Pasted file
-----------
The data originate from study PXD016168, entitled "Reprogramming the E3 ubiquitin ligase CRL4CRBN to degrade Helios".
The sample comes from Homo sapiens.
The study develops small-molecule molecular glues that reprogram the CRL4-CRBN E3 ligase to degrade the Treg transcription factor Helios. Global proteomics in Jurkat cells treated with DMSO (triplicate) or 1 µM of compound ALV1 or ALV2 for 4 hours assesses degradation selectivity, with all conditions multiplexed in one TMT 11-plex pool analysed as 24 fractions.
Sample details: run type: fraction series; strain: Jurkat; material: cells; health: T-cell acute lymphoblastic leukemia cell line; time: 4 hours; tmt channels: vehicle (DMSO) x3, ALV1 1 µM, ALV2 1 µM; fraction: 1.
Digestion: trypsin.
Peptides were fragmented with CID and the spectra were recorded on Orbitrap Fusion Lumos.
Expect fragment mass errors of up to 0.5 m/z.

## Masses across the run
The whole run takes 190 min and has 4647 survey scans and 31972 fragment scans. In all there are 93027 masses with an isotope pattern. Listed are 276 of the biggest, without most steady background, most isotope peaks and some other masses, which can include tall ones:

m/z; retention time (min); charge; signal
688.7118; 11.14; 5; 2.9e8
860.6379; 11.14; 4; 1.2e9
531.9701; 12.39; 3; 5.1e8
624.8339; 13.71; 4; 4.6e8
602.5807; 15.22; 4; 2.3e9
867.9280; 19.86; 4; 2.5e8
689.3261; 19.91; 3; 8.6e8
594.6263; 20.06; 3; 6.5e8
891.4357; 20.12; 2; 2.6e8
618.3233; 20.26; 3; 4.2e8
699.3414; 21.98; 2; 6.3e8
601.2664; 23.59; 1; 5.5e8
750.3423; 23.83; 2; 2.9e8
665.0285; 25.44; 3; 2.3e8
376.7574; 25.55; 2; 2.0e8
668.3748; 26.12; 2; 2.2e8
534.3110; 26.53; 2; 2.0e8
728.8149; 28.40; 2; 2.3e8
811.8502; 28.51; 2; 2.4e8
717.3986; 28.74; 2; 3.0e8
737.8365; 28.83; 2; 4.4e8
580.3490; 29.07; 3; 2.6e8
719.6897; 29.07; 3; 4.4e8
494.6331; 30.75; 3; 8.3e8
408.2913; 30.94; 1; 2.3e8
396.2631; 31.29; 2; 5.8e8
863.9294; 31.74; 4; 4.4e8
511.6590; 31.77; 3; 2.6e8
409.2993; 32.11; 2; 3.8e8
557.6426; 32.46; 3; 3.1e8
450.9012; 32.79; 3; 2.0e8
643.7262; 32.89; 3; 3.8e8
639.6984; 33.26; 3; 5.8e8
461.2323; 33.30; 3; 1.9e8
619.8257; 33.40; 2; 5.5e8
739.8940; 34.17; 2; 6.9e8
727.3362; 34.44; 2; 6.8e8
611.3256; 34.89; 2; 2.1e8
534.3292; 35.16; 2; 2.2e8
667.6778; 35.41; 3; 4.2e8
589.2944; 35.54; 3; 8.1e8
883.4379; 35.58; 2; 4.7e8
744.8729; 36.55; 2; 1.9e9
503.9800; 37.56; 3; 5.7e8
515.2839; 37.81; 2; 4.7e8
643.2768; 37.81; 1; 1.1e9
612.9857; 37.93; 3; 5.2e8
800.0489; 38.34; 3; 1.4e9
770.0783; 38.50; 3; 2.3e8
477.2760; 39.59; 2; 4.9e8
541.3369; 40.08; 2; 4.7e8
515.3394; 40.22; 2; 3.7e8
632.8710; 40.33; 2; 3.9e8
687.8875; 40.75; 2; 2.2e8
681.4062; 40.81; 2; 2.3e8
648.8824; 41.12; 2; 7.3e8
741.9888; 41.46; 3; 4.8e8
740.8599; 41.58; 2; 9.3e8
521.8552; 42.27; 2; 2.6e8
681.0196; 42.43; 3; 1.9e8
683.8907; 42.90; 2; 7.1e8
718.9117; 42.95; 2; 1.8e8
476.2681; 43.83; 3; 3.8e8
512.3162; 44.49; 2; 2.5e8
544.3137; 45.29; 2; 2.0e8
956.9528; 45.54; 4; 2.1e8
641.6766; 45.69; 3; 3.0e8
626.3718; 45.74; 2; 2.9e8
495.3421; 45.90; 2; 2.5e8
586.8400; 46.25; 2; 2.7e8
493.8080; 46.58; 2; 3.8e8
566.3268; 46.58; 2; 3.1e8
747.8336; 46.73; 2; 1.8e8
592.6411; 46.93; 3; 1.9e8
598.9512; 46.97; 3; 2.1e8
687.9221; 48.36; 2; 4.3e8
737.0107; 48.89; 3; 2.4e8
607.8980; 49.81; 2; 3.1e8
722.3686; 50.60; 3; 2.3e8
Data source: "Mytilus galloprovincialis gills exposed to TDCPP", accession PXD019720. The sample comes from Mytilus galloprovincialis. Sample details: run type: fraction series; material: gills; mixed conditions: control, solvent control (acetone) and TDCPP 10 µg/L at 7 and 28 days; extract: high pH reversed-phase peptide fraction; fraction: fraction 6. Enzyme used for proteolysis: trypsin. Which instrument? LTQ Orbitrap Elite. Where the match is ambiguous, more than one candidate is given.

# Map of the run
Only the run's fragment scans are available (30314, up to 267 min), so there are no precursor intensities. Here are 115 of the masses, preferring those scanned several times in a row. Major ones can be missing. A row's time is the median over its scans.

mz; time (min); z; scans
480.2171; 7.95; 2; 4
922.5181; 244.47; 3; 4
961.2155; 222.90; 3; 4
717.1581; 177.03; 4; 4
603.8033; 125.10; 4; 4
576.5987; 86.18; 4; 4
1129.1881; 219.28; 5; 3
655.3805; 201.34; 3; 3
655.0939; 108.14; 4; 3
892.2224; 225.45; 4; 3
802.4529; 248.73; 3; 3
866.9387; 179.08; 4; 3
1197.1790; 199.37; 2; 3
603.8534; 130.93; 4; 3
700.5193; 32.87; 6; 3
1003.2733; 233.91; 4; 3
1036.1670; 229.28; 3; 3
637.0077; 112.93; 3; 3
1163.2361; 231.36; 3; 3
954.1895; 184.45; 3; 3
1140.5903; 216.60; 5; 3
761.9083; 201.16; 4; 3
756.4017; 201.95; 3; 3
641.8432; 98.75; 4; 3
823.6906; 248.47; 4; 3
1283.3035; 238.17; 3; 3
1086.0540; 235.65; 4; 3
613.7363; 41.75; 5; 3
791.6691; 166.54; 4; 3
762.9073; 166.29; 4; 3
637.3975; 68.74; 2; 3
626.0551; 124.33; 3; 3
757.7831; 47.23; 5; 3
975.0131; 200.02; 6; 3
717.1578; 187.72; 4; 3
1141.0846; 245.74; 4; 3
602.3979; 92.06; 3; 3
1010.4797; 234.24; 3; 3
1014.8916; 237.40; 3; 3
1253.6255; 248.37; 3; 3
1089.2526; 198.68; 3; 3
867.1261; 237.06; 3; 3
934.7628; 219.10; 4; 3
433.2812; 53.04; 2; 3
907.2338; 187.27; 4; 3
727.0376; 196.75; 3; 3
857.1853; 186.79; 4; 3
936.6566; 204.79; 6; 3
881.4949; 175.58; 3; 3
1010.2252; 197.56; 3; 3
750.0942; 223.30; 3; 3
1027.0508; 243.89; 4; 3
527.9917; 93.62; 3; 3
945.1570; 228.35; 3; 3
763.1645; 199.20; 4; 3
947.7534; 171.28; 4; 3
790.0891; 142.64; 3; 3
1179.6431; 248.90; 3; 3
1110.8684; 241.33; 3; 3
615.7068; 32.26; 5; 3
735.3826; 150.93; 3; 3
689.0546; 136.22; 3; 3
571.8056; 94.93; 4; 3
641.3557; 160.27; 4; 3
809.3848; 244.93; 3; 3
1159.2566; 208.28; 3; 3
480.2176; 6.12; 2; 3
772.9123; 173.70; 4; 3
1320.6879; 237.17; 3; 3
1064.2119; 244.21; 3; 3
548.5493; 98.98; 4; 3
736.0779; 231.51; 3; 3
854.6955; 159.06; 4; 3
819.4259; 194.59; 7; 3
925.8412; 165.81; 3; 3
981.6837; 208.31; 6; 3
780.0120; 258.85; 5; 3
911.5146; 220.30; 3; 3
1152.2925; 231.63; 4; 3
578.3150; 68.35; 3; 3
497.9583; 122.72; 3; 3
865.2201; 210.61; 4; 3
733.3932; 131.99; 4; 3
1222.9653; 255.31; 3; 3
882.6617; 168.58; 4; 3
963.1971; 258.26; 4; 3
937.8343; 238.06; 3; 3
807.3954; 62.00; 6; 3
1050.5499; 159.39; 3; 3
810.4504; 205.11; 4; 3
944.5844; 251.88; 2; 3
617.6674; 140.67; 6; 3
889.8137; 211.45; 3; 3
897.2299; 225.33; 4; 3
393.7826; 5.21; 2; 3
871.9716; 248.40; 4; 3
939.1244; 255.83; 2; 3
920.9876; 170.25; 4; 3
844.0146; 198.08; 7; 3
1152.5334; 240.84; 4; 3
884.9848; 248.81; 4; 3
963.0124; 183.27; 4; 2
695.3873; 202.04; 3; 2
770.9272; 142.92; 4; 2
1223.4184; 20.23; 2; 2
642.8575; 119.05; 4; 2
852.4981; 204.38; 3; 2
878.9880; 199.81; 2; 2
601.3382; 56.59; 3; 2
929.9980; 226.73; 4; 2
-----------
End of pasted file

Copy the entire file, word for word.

The data originate from study PXD016168, entitled "Reprogramming the E3 ubiquitin ligase CRL4CRBN to degrade Helios".
The sample comes from Homo sapiens.
The study develops small-molecule molecular glues that reprogram the CRL4-CRBN E3 ligase to degrade the Treg transcription factor Helios. Global proteomics in Jurkat cells treated with DMSO (triplicate) or 1 µM of compound ALV1 or ALV2 for 4 hours assesses degradation selectivity, with all conditions multiplexed in one TMT 11-plex pool analysed as 24 fractions.
Sample details: run type: fraction series; strain: Jurkat; material: cells; health: T-cell acute lymphoblastic leukemia cell line; time: 4 hours; tmt channels: vehicle (DMSO) x3, ALV1 1 µM, ALV2 1 µM; fraction: 1.
Digestion: trypsin.
Peptides were fragmented with CID and the spectra were recorded on Orbitrap Fusion Lumos.
Expect fragment mass errors of up to 0.5 m/z.

## Masses across the run
The whole run takes 190 min and has 4647 survey scans and 31972 fragment scans. In all there are 93027 masses with an isotope pattern. Listed are 276 of the biggest, without most steady background, most isotope peaks and some other masses, which can include tall ones:

m/z; retention time (min); charge; signal
688.7118; 11.14; 5; 2.9e8
860.6379; 11.14; 4; 1.2e9
531.9701; 12.39; 3; 5.1e8
624.8339; 13.71; 4; 4.6e8
602.5807; 15.22; 4; 2.3e9
867.9280; 19.86; 4; 2.5e8
689.3261; 19.91; 3; 8.6e8
594.6263; 20.06; 3; 6.5e8
891.4357; 20.12; 2; 2.6e8
618.3233; 20.26; 3; 4.2e8
699.3414; 21.98; 2; 6.3e8
601.2664; 23.59; 1; 5.5e8
750.3423; 23.83; 2; 2.9e8
665.0285; 25.44; 3; 2.3e8
376.7574; 25.55; 2; 2.0e8
668.3748; 26.12; 2; 2.2e8
534.3110; 26.53; 2; 2.0e8
728.8149; 28.40; 2; 2.3e8
811.8502; 28.51; 2; 2.4e8
717.3986; 28.74; 2; 3.0e8
737.8365; 28.83; 2; 4.4e8
580.3490; 29.07; 3; 2.6e8
719.6897; 29.07; 3; 4.4e8
494.6331; 30.75; 3; 8.3e8
408.2913; 30.94; 1; 2.3e8
396.2631; 31.29; 2; 5.8e8
863.9294; 31.74; 4; 4.4e8
511.6590; 31.77; 3; 2.6e8
409.2993; 32.11; 2; 3.8e8
557.6426; 32.46; 3; 3.1e8
450.9012; 32.79; 3; 2.0e8
643.7262; 32.89; 3; 3.8e8
639.6984; 33.26; 3; 5.8e8
461.2323; 33.30; 3; 1.9e8
619.8257; 33.40; 2; 5.5e8
739.8940; 34.17; 2; 6.9e8
727.3362; 34.44; 2; 6.8e8
611.3256; 34.89; 2; 2.1e8
534.3292; 35.16; 2; 2.2e8
667.6778; 35.41; 3; 4.2e8
589.2944; 35.54; 3; 8.1e8
883.4379; 35.58; 2; 4.7e8
744.8729; 36.55; 2; 1.9e9
503.9800; 37.56; 3; 5.7e8
515.2839; 37.81; 2; 4.7e8
643.2768; 37.81; 1; 1.1e9
612.9857; 37.93; 3; 5.2e8
800.0489; 38.34; 3; 1.4e9
770.0783; 38.50; 3; 2.3e8
477.2760; 39.59; 2; 4.9e8
541.3369; 40.08; 2; 4.7e8
515.3394; 40.22; 2; 3.7e8
632.8710; 40.33; 2; 3.9e8
687.8875; 40.75; 2; 2.2e8
681.4062; 40.81; 2; 2.3e8
648.8824; 41.12; 2; 7.3e8
741.9888; 41.46; 3; 4.8e8
740.8599; 41.58; 2; 9.3e8
521.8552; 42.27; 2; 2.6e8
681.0196; 42.43; 3; 1.9e8
683.8907; 42.90; 2; 7.1e8
718.9117; 42.95; 2; 1.8e8
476.2681; 43.83; 3; 3.8e8
512.3162; 44.49; 2; 2.5e8
544.3137; 45.29; 2; 2.0e8
956.9528; 45.54; 4; 2.1e8
641.6766; 45.69; 3; 3.0e8
626.3718; 45.74; 2; 2.9e8
495.3421; 45.90; 2; 2.5e8
586.8400; 46.25; 2; 2.7e8
493.8080; 46.58; 2; 3.8e8
566.3268; 46.58; 2; 3.1e8
747.8336; 46.73; 2; 1.8e8
592.6411; 46.93; 3; 1.9e8
598.9512; 46.97; 3; 2.1e8
687.9221; 48.36; 2; 4.3e8
737.0107; 48.89; 3; 2.4e8
607.8980; 49.81; 2; 3.1e8
722.3686; 50.60; 3; 2.3e8
Data source: "Mytilus galloprovincialis gills exposed to TDCPP", accession PXD019720. The sample comes from Mytilus galloprovincialis. Sample details: run type: fraction series; material: gills; mixed conditions: control, solvent control (acetone) and TDCPP 10 µg/L at 7 and 28 days; extract: high pH reversed-phase peptide fraction; fraction: fraction 6. Enzyme used for proteolysis: trypsin. Which instrument? LTQ Orbitrap Elite. Where the match is ambiguous, more than one candidate is given.

# Map of the run
Only the run's fragment scans are available (30314, up to 267 min), so there are no precursor intensities. Here are 115 of the masses, preferring those scanned several times in a row. Major ones can be missing. A row's time is the median over its scans.

mz; time (min); z; scans
480.2171; 7.95; 2; 4
922.5181; 244.47; 3; 4
961.2155; 222.90; 3; 4
717.1581; 177.03; 4; 4
603.8033; 125.10; 4; 4
576.5987; 86.18; 4; 4
1129.1881; 219.28; 5; 3
655.3805; 201.34; 3; 3
655.0939; 108.14; 4; 3
892.2224; 225.45; 4; 3
802.4529; 248.73; 3; 3
866.9387; 179.08; 4; 3
1197.1790; 199.37; 2; 3
603.8534; 130.93; 4; 3
700.5193; 32.87; 6; 3
1003.2733; 233.91; 4; 3
1036.1670; 229.28; 3; 3
637.0077; 112.93; 3; 3
1163.2361; 231.36; 3; 3
954.1895; 184.45; 3; 3
1140.5903; 216.60; 5; 3
761.9083; 201.16; 4; 3
756.4017; 201.95; 3; 3
641.8432; 98.75; 4; 3
823.6906; 248.47; 4; 3
1283.3035; 238.17; 3; 3
1086.0540; 235.65; 4; 3
613.7363; 41.75; 5; 3
791.6691; 166.54; 4; 3
762.9073; 166.29; 4; 3
637.3975; 68.74; 2; 3
626.0551; 124.33; 3; 3
757.7831; 47.23; 5; 3
975.0131; 200.02; 6; 3
717.1578; 187.72; 4; 3
1141.0846; 245.74; 4; 3
602.3979; 92.06; 3; 3
1010.4797; 234.24; 3; 3
1014.8916; 237.40; 3; 3
1253.6255; 248.37; 3; 3
1089.2526; 198.68; 3; 3
867.1261; 237.06; 3; 3
934.7628; 219.10; 4; 3
433.2812; 53.04; 2; 3
907.2338; 187.27; 4; 3
727.0376; 196.75; 3; 3
857.1853; 186.79; 4; 3
936.6566; 204.79; 6; 3
881.4949; 175.58; 3; 3
1010.2252; 197.56; 3; 3
750.0942; 223.30; 3; 3
1027.0508; 243.89; 4; 3
527.9917; 93.62; 3; 3
945.1570; 228.35; 3; 3
763.1645; 199.20; 4; 3
947.7534; 171.28; 4; 3
790.0891; 142.64; 3; 3
1179.6431; 248.90; 3; 3
1110.8684; 241.33; 3; 3
615.7068; 32.26; 5; 3
735.3826; 150.93; 3; 3
689.0546; 136.22; 3; 3
571.8056; 94.93; 4; 3
641.3557; 160.27; 4; 3
809.3848; 244.93; 3; 3
1159.2566; 208.28; 3; 3
480.2176; 6.12; 2; 3
772.9123; 173.70; 4; 3
1320.6879; 237.17; 3; 3
1064.2119; 244.21; 3; 3
548.5493; 98.98; 4; 3
736.0779; 231.51; 3; 3
854.6955; 159.06; 4; 3
819.4259; 194.59; 7; 3
925.8412; 165.81; 3; 3
981.6837; 208.31; 6; 3
780.0120; 258.85; 5; 3
911.5146; 220.30; 3; 3
1152.2925; 231.63; 4; 3
578.3150; 68.35; 3; 3
497.9583; 122.72; 3; 3
865.2201; 210.61; 4; 3
733.3932; 131.99; 4; 3
1222.9653; 255.31; 3; 3
882.6617; 168.58; 4; 3
963.1971; 258.26; 4; 3
937.8343; 238.06; 3; 3
807.3954; 62.00; 6; 3
1050.5499; 159.39; 3; 3
810.4504; 205.11; 4; 3
944.5844; 251.88; 2; 3
617.6674; 140.67; 6; 3
889.8137; 211.45; 3; 3
897.2299; 225.33; 4; 3
393.7826; 5.21; 2; 3
871.9716; 248.40; 4; 3
939.1244; 255.83; 2; 3
920.9876; 170.25; 4; 3
844.0146; 198.08; 7; 3
1152.5334; 240.84; 4; 3
884.9848; 248.81; 4; 3
963.0124; 183.27; 4; 2
695.3873; 202.04; 3; 2
770.9272; 142.92; 4; 2
1223.4184; 20.23; 2; 2
642.8575; 119.05; 4; 2
852.4981; 204.38; 3; 2
878.9880; 199.81; 2; 2
601.3382; 56.59; 3; 2
929.9980; 226.73; 4; 2